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    Hi,

    I'm struggling with proving that a sequence converges.

    as lim>infinity (6/n+4) - (3/n-2)=0

    I have been able to do similar questions but when i get 3n-24/n^2+2n-8 i get confused.

    Any help is appreciated.
    li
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    (Original post by Ttrx)
    Hi,

    I'm struggling with proving that a sequence converges.

    as lim>infinity (6/n+4) - (3/n-2)=0

    I have been able to do similar questions but when i get 3n-24/n^2+2n-8 i get confused.

    Any help is appreciated.
    li
    I'm assuming you mean \lim_{n \to \infty} \dfrac{6}{n+4} - \dfrac{3}{n-2}.

    You might find it easiest to observe - \dfrac{3}{n-2} <  \dfrac{6}{n+4} - \dfrac{3}{n-2} <  \dfrac{6}{n+4}; I'm assuming you can show both single fractions tend to 0, and you can then apply a squeeze theorem.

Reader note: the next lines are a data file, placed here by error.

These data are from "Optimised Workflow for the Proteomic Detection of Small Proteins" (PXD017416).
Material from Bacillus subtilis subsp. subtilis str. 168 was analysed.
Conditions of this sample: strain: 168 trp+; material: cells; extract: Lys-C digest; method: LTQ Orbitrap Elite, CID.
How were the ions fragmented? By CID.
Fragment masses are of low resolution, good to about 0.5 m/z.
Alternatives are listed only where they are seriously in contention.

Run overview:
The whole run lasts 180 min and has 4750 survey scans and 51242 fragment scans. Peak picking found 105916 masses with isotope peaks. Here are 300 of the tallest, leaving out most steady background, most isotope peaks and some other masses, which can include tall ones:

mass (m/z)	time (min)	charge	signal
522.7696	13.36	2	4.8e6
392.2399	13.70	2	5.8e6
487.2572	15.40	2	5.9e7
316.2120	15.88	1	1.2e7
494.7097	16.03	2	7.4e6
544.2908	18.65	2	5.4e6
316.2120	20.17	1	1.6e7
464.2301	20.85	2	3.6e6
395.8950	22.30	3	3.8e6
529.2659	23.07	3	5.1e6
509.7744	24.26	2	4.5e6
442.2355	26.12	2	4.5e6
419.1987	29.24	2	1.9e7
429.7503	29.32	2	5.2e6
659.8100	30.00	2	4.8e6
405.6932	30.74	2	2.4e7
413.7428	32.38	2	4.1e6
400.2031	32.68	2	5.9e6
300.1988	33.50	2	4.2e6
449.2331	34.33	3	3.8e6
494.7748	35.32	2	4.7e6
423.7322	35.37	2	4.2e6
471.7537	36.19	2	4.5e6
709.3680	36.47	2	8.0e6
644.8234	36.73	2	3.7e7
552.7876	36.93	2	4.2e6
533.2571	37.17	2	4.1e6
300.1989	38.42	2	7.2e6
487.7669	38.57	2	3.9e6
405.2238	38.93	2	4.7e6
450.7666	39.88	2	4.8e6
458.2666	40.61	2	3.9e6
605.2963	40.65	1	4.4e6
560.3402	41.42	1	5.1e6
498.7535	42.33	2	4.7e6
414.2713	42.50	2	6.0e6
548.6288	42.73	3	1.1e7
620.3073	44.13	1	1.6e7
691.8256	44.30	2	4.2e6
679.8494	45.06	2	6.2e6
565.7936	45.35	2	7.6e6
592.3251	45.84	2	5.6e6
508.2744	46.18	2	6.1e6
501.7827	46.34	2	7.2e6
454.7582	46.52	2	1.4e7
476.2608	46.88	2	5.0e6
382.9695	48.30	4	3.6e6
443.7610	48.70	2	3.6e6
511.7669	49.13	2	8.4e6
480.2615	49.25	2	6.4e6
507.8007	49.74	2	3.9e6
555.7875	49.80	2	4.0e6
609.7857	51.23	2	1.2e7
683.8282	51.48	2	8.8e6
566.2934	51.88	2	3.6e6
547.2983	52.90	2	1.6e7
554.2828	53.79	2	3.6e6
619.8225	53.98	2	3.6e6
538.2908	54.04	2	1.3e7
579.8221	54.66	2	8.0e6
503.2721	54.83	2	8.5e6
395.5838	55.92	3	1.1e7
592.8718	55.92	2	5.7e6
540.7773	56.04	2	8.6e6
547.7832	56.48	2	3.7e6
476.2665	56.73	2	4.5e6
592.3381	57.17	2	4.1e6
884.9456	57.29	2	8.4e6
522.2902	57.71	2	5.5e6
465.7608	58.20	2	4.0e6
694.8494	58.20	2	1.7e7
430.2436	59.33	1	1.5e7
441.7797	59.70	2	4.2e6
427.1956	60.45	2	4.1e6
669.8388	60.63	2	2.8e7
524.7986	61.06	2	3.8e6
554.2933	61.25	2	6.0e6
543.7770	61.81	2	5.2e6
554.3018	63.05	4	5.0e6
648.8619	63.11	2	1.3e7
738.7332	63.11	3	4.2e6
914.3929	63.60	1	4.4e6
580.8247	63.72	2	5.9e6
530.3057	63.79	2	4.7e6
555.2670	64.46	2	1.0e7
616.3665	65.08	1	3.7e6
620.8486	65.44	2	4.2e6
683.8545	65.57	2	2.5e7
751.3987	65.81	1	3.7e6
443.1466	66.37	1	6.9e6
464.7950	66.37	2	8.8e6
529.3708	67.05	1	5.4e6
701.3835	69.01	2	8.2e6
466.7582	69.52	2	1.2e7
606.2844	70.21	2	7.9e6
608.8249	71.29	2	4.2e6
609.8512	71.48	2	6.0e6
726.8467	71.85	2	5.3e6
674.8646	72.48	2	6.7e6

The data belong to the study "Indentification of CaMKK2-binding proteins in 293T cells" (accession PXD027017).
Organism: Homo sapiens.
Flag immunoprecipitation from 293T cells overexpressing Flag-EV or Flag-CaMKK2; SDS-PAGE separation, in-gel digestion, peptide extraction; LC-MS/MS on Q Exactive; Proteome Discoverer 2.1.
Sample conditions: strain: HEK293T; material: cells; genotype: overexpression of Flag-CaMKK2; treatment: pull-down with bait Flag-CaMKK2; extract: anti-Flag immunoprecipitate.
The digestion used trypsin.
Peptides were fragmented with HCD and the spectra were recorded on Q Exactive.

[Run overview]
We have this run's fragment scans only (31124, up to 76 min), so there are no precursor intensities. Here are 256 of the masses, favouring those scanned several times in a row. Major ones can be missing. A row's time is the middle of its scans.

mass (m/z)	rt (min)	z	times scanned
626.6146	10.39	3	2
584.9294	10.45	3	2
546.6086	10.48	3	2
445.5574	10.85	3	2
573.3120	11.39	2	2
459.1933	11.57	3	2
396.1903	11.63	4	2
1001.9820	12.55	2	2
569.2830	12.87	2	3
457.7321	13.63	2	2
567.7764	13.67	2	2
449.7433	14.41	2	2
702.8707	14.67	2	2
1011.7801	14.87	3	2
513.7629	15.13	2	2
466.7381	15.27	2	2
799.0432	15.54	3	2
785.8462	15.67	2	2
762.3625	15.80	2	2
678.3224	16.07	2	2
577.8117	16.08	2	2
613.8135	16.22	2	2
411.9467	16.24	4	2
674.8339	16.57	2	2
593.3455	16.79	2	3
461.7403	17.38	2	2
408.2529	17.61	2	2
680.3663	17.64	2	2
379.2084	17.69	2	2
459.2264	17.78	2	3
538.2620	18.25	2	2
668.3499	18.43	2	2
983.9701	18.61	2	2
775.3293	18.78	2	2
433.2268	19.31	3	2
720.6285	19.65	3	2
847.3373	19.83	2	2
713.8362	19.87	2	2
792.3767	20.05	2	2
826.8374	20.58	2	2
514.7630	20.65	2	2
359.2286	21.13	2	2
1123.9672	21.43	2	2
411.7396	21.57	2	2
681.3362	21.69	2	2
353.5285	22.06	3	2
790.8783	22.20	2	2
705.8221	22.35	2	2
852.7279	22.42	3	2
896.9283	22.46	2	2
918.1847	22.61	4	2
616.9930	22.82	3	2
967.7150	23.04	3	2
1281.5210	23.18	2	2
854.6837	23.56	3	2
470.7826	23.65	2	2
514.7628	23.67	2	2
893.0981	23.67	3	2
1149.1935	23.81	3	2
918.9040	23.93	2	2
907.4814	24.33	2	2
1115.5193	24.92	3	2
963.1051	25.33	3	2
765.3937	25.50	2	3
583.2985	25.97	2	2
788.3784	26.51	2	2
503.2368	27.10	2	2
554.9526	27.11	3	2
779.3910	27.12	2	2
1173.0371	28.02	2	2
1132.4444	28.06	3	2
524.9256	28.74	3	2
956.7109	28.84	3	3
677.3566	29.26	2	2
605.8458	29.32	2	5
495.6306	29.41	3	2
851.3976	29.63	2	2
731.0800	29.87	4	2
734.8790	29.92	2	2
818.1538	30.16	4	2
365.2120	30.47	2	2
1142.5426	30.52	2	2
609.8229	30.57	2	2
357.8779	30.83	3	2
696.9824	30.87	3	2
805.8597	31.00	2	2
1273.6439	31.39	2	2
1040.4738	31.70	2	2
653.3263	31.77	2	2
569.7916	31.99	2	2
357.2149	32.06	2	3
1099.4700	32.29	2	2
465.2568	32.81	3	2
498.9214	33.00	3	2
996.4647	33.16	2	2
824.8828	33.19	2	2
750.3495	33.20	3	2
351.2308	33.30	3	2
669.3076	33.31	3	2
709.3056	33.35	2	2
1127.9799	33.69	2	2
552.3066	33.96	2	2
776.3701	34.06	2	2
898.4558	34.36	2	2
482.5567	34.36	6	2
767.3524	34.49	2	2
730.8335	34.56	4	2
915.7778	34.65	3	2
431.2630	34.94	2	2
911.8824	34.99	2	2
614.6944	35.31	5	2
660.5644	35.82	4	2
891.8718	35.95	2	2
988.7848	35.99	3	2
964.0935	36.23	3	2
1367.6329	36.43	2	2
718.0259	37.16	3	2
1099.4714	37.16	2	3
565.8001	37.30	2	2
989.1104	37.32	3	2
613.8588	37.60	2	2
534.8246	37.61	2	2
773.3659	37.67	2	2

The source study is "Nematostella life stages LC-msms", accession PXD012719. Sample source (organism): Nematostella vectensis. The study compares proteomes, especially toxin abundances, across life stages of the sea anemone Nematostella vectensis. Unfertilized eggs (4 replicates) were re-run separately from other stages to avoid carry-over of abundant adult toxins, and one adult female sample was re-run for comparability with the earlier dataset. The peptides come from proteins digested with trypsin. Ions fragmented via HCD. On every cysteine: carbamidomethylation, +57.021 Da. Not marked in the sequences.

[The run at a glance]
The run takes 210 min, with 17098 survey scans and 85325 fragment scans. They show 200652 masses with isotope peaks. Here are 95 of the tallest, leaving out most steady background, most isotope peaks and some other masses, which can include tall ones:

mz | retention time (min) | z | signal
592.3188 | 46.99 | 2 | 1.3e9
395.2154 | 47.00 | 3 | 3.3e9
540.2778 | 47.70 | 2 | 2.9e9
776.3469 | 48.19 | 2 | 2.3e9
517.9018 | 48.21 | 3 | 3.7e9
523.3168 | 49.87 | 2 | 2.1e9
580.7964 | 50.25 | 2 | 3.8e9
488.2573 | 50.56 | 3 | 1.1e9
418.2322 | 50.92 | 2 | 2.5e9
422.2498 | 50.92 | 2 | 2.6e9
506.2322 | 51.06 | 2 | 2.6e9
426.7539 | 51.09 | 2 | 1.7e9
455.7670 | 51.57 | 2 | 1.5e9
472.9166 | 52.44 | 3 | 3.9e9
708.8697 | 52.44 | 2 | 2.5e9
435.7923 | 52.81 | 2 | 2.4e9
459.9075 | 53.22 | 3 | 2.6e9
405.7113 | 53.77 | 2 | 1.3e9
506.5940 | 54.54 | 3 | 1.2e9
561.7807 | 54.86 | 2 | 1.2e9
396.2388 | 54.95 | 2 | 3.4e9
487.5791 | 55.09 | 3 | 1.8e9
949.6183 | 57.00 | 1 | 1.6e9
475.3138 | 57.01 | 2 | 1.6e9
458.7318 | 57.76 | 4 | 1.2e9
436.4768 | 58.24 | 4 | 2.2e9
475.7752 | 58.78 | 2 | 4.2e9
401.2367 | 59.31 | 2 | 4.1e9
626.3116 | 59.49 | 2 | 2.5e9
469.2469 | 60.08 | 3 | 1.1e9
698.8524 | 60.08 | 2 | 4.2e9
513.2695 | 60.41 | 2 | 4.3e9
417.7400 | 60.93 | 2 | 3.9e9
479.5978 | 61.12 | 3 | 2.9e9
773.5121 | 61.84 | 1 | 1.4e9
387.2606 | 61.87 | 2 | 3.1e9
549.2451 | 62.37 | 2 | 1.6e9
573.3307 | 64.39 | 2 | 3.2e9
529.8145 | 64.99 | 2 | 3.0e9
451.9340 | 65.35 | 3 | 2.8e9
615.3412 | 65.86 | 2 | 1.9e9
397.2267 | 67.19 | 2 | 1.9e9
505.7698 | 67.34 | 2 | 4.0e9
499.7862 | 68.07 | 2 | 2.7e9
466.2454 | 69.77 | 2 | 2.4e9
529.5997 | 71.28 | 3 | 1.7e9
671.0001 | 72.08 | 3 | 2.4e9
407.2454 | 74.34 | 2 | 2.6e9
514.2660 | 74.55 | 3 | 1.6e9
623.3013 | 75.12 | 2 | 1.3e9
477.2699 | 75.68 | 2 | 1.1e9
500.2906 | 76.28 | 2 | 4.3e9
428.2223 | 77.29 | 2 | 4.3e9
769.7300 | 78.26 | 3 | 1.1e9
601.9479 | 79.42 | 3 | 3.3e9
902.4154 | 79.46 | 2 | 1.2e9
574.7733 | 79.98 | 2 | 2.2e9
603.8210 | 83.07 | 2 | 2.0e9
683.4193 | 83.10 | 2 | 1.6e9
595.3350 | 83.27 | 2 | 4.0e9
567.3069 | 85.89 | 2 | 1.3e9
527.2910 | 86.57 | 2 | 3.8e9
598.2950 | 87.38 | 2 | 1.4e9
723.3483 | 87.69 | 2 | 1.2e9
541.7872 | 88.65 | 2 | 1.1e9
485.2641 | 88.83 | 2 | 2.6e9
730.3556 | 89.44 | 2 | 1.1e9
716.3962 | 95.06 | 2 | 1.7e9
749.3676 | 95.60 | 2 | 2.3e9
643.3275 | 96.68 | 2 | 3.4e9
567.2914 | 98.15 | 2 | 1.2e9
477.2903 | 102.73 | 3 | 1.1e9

As a side note, "(6/n+4) - (3/n-2)" is malformed (or at least, does not mean what you think it does, the strictly correct interpretation is (\frac{6}{n}+4) - (\frac{3}{n}-2)). Please read the Asking Questions Guidelines and in particular the section on Ambiguous Notation.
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    (Original post by DFranklin)
    I'm assuming you mean \lim_{n \to \infty} \dfrac{6}{n+4} - \dfrac{3}{n-2}.

    You might find it easiest to observe - \dfrac{3}{n-2} <  \dfrac{6}{n+4} - \dfrac{3}{n-2} <  \dfrac{6}{n+4}; I'm assuming you can show both single fractions tend to 0, and you can then apply a squeeze theorem.

    As a side note, "(6/n+4) - (3/n-2)" is malformed (or at least, does not mean what you think it does, the strictly correct interpretation is (\frac{6}{n}+4) - (\frac{3}{n}-2)). Please read the Asking Questions Guidelines and in particular the section on Ambiguous Notation.
    Would it be possible to do the question without applying a squeeze theorem or is that the only way to go?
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    (Original post by Ttrx)
    Would it be possible to do the question without applying a squeeze theorem or is that the only way to go?
    No, it's not the only way to go. It is the method I'd recommend, though.

    Edit: alternatively, replace the numerator/denominator of the fraction you've found by appropriate estimates to find an appropriate choice of N for given epsilon.
 
 
 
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